Hacks from my Happy Place – VI

Okay, this isn’t exactly like my other “Hacks” posts where I share shortcuts and recipes from my kitchen. It’s about how to shop for all of those things you put in your fridge, freezer and pantry for making all of those yummy things in your own kitchen.

Generic vs. Brand Name: Do not be afraid to try generic options, especially when it comes to non-perishable items. Generic, or store-brand options, are often identical to what is branded by name, and priced lower only because they don’t have to tack onto the price to cover marketing, branding and advertising costs! I have only ever tried one store-brand product with which I was not satisfied, and that was for jarred peanut butter. Interestingly enough, the brand names – Jif, Skippy, etc. – all seem identical, so I buy whichever is the least price!

Fresh produce in season: Fresh produce is most often going to cost more than buying the canned item, and often when buying the frozen item as well. And you’ll have to do whatever necessary cleaning/prepping needed that is already done for the canned and frozen items. Having said that, when it comes to taste, fresh always wins! For example, I like canned pineapple well enough but I would gorge myself on fresh pineapple! They are NOT the same! Canned green beans are a staple in my pantry, but fresh green beans are always a more vibrant green after cooking and have a bit of a snap to the bite that canned can never duplicate! So buy fresh produce when it comes in season and save the other stuff for when you can’t get fresh!

Bakery items: Sure, that fresh donut in the bakery case is tempting, but the cookies and cupcakes are not only expensive, they are not as good as what you bake fresh. Convenient? Sure, but we seldom buy sweet treats for reasons of convenience. Save your money and treat yourself by baking from package or scratch and enjoy a freshly baked delight!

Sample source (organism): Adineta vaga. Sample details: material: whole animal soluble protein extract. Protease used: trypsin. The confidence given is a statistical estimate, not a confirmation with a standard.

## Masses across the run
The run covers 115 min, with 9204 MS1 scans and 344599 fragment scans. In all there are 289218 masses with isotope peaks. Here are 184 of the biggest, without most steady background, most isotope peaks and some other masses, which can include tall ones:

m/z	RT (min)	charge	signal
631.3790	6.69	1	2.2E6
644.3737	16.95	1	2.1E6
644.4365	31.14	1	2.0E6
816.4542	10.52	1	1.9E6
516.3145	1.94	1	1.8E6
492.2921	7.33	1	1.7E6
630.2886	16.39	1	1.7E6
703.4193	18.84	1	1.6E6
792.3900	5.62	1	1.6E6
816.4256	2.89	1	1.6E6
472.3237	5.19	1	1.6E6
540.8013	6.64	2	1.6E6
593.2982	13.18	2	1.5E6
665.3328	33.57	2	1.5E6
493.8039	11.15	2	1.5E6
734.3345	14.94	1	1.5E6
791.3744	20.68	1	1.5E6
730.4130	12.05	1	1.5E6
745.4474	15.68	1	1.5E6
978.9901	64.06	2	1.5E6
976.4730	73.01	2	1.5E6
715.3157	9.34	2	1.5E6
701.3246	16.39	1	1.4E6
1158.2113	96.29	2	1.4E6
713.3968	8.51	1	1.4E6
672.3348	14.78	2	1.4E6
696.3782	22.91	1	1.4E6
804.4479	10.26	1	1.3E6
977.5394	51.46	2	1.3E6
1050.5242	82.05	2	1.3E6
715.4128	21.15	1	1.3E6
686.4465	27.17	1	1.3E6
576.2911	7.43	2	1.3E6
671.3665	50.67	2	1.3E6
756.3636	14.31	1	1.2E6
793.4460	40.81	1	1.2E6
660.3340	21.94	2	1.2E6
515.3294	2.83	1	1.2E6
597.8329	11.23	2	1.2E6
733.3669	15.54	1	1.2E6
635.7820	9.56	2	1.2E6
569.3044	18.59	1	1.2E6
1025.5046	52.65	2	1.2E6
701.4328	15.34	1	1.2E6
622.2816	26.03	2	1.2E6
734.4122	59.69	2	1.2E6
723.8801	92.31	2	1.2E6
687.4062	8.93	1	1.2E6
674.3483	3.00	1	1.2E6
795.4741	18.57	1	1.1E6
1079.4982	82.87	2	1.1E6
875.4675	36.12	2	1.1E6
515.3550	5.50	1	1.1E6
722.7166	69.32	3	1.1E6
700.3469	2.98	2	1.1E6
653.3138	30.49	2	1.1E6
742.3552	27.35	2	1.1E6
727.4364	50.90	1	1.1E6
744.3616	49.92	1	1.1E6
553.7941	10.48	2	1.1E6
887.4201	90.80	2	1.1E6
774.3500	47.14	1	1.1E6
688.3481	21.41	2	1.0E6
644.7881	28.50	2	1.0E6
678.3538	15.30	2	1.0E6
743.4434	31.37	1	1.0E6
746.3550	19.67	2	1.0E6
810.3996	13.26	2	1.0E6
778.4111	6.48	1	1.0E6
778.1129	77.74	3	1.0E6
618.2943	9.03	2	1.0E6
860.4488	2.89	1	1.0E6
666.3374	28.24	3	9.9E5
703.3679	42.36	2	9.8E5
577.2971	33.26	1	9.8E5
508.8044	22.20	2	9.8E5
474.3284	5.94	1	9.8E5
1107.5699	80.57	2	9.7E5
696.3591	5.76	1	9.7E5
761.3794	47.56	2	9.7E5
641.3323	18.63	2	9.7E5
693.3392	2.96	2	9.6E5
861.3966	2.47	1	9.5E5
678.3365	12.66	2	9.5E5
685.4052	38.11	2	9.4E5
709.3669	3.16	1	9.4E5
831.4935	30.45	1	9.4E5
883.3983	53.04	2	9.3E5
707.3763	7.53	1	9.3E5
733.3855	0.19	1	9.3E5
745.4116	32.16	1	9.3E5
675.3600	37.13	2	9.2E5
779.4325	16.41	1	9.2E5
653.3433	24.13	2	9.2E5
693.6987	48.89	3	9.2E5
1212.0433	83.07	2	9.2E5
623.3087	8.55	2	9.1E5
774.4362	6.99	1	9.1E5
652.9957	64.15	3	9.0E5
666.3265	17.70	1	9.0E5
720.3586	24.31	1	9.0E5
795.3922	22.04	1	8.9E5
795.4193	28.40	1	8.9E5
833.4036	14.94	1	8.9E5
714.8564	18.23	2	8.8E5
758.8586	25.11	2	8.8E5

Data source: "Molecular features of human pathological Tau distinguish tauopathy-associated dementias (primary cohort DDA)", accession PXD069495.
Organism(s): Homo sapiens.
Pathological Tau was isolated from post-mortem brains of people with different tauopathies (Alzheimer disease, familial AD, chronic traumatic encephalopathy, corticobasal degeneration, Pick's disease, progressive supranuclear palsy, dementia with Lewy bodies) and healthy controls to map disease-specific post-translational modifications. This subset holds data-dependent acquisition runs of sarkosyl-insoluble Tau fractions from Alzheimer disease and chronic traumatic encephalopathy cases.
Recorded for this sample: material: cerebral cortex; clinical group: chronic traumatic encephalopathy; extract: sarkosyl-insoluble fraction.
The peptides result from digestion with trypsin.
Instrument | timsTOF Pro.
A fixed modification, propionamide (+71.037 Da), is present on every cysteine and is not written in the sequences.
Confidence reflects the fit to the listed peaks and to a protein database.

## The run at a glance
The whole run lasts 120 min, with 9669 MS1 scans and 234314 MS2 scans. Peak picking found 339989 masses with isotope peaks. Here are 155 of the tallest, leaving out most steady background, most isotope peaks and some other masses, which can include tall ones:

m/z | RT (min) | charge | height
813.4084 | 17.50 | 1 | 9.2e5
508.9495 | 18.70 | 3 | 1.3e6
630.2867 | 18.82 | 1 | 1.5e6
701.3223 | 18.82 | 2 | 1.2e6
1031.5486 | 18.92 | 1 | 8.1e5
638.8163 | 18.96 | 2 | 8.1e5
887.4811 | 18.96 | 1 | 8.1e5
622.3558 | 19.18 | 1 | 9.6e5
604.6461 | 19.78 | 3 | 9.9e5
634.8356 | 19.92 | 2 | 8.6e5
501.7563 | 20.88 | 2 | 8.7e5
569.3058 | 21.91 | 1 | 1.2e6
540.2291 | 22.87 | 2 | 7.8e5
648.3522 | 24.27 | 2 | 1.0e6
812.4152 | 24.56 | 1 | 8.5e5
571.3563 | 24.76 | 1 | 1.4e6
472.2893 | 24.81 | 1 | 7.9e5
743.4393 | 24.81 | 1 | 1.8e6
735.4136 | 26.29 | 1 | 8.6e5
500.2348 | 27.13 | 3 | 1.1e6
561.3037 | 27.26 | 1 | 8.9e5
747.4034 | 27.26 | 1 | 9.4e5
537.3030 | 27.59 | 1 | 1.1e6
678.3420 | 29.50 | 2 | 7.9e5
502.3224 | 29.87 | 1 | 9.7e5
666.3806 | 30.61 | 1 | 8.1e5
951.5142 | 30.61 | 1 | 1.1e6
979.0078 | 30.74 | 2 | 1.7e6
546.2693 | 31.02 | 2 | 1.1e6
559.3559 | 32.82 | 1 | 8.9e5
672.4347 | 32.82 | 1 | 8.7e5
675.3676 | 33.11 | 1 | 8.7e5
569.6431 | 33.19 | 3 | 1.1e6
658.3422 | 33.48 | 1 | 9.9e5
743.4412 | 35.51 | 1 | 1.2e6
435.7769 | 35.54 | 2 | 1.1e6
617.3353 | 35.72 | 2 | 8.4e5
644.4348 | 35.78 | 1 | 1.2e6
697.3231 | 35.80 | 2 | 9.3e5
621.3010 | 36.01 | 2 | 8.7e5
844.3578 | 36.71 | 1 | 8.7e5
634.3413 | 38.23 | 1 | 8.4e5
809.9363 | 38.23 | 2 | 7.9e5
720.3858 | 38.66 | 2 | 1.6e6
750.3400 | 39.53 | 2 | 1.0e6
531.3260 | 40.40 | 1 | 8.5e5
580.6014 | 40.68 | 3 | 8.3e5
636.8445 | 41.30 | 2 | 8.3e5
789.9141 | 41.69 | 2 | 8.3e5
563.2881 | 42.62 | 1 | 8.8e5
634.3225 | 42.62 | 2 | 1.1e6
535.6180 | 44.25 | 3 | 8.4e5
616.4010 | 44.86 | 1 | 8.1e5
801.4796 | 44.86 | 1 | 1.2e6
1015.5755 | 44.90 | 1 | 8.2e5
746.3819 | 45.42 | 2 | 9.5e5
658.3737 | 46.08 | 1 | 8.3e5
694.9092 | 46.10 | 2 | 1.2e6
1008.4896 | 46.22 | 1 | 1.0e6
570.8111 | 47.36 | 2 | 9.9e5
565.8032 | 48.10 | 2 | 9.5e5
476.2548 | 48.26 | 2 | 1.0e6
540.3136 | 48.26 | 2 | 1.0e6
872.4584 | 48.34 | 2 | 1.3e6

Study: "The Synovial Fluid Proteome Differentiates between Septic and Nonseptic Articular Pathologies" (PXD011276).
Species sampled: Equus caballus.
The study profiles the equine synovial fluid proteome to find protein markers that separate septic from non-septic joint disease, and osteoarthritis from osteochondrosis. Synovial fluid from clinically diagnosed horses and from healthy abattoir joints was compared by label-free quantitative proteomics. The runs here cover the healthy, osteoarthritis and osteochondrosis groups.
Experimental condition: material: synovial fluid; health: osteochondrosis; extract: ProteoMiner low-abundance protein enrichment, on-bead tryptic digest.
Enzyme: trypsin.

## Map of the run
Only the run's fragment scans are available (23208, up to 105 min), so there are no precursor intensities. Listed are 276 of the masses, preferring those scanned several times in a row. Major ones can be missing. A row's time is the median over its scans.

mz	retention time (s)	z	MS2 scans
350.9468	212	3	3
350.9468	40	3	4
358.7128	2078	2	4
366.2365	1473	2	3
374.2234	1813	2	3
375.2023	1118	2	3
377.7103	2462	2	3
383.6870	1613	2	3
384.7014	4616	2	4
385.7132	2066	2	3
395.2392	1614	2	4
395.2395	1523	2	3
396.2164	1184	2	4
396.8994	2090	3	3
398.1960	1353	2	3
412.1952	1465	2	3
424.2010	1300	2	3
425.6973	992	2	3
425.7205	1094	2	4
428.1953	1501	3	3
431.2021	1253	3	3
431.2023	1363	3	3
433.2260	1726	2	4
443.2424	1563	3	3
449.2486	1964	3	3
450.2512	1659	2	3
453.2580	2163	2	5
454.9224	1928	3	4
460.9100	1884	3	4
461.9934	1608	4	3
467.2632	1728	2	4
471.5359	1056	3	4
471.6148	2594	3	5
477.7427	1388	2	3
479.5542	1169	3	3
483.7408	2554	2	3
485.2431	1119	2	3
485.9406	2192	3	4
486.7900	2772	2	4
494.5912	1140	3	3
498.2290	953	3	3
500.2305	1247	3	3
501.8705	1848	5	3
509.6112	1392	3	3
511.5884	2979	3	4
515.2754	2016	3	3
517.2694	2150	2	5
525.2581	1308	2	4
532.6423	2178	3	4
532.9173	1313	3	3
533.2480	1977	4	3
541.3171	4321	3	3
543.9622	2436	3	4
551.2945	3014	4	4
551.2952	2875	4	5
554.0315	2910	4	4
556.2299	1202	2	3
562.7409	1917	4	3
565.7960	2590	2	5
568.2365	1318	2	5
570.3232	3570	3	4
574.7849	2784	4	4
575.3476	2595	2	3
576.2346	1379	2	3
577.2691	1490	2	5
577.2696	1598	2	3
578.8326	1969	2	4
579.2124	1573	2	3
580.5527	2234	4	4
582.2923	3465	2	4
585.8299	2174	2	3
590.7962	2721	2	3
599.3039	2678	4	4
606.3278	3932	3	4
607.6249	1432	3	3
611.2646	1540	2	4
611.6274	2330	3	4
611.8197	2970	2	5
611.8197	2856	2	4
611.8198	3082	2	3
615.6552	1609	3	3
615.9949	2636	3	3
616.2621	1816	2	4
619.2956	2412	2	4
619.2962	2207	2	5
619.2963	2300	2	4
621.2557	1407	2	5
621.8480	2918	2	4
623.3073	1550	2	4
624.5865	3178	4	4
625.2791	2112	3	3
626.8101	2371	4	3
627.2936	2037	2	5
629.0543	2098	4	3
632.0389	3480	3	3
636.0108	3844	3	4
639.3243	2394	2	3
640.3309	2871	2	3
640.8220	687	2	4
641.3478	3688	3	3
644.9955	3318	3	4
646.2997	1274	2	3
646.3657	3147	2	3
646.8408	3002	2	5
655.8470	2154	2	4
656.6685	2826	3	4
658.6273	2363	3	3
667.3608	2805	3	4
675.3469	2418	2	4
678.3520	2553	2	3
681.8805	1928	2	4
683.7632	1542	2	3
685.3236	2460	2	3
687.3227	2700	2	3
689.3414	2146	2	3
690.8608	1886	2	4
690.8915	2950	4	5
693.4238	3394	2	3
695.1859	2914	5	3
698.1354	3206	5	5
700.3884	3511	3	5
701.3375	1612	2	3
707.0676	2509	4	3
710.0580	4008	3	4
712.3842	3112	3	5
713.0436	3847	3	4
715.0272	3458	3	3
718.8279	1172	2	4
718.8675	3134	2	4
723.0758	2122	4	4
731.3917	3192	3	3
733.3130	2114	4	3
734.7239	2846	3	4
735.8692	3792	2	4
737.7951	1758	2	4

Grocery store circulars: The grocery store I usually shop at puts out a weekly circular, which lucky for me, comes in my mail, but is also available in the lobby of the store. Of course, it advertises name brand items on ‘special’. However, be aware of two things – one, not everything listed in the circular is actually on sale, and two, not every advertised price is actually the price at the store when you go to purchase it. I’ve looked at several items, thinking to stock up although I already had some, because they were in the circular only to find out the advertised item was the item’s usual price. Why? It’s one or two reasons. The item will be advertised if the store wants to lower its stock of that item (perhaps to make rotating stock in the warehouse in back easier) or else it’s simply “filler” to make the ad full. Be aware by looking at the shelf price. If it’s not a money-saving deal and you don’t need it, don’t buy it! Also, I now take my circular to the store with me, and have gotten the advertised price for items that are not marked on the shelves at the advertised price.

Expiration/sell by/best if used by: Certainly, none of us wants to buy food items that will go bad before we have time to use them! However, most non-perishable products are good well past these dates. Milk is always sold with a “sell by” date, but properly kept in the fridge, can last up to a week later. Oh, and milk can also be frozen! I always keep a quart of milk in my freezer over the winter months, in case the weather is too inclement for me to get to the store. Other things, like cheeses and lunchmeats can also be frozen before their expiration date.

Couponing: I’m all for coupons. However, coupons are only for name-brand products and often require a purchase of multiples in order to take advantage of the savings. Unless you are an extreme couponer or regularly donate to your local food bank/women’s shelter, don’t get sucked into using a coupon just because you have it! Again, compare savings of the name-brand product, with the coupon, to the cost of a generic or store-brand product and you’ll see that often you don’t save any money (and it often still costs you more!).

Loyalty programs: Many grocery stores now offer a loyalty program to do just that, keep you loyal to them instead of shopping at their competitors. Some programs make sense, and some do not! The other grocery store in my area has a loyalty program of earning 50 cents off your next purchase for every $50 worth of groceries. However, their prices are pennies to quarters more expensive than the store I usually shop at and the earning periods are short (usually a 4-week period). My store, in addition to points that allow me to get a discount on gasoline, also has different discount days – a senior discount day, a military discount day, etc. And these discounts are for their name brand products! So you can bet I go to the store on senior discount day and save 10% off the majority of their products I purchase (fresh produce, meat and dairy are not included).

I hope some of my grocery shopping experiences will help you save some money on your next grocery bill. If you have other great grocery shopping tips for saving money, please share them in the comment section!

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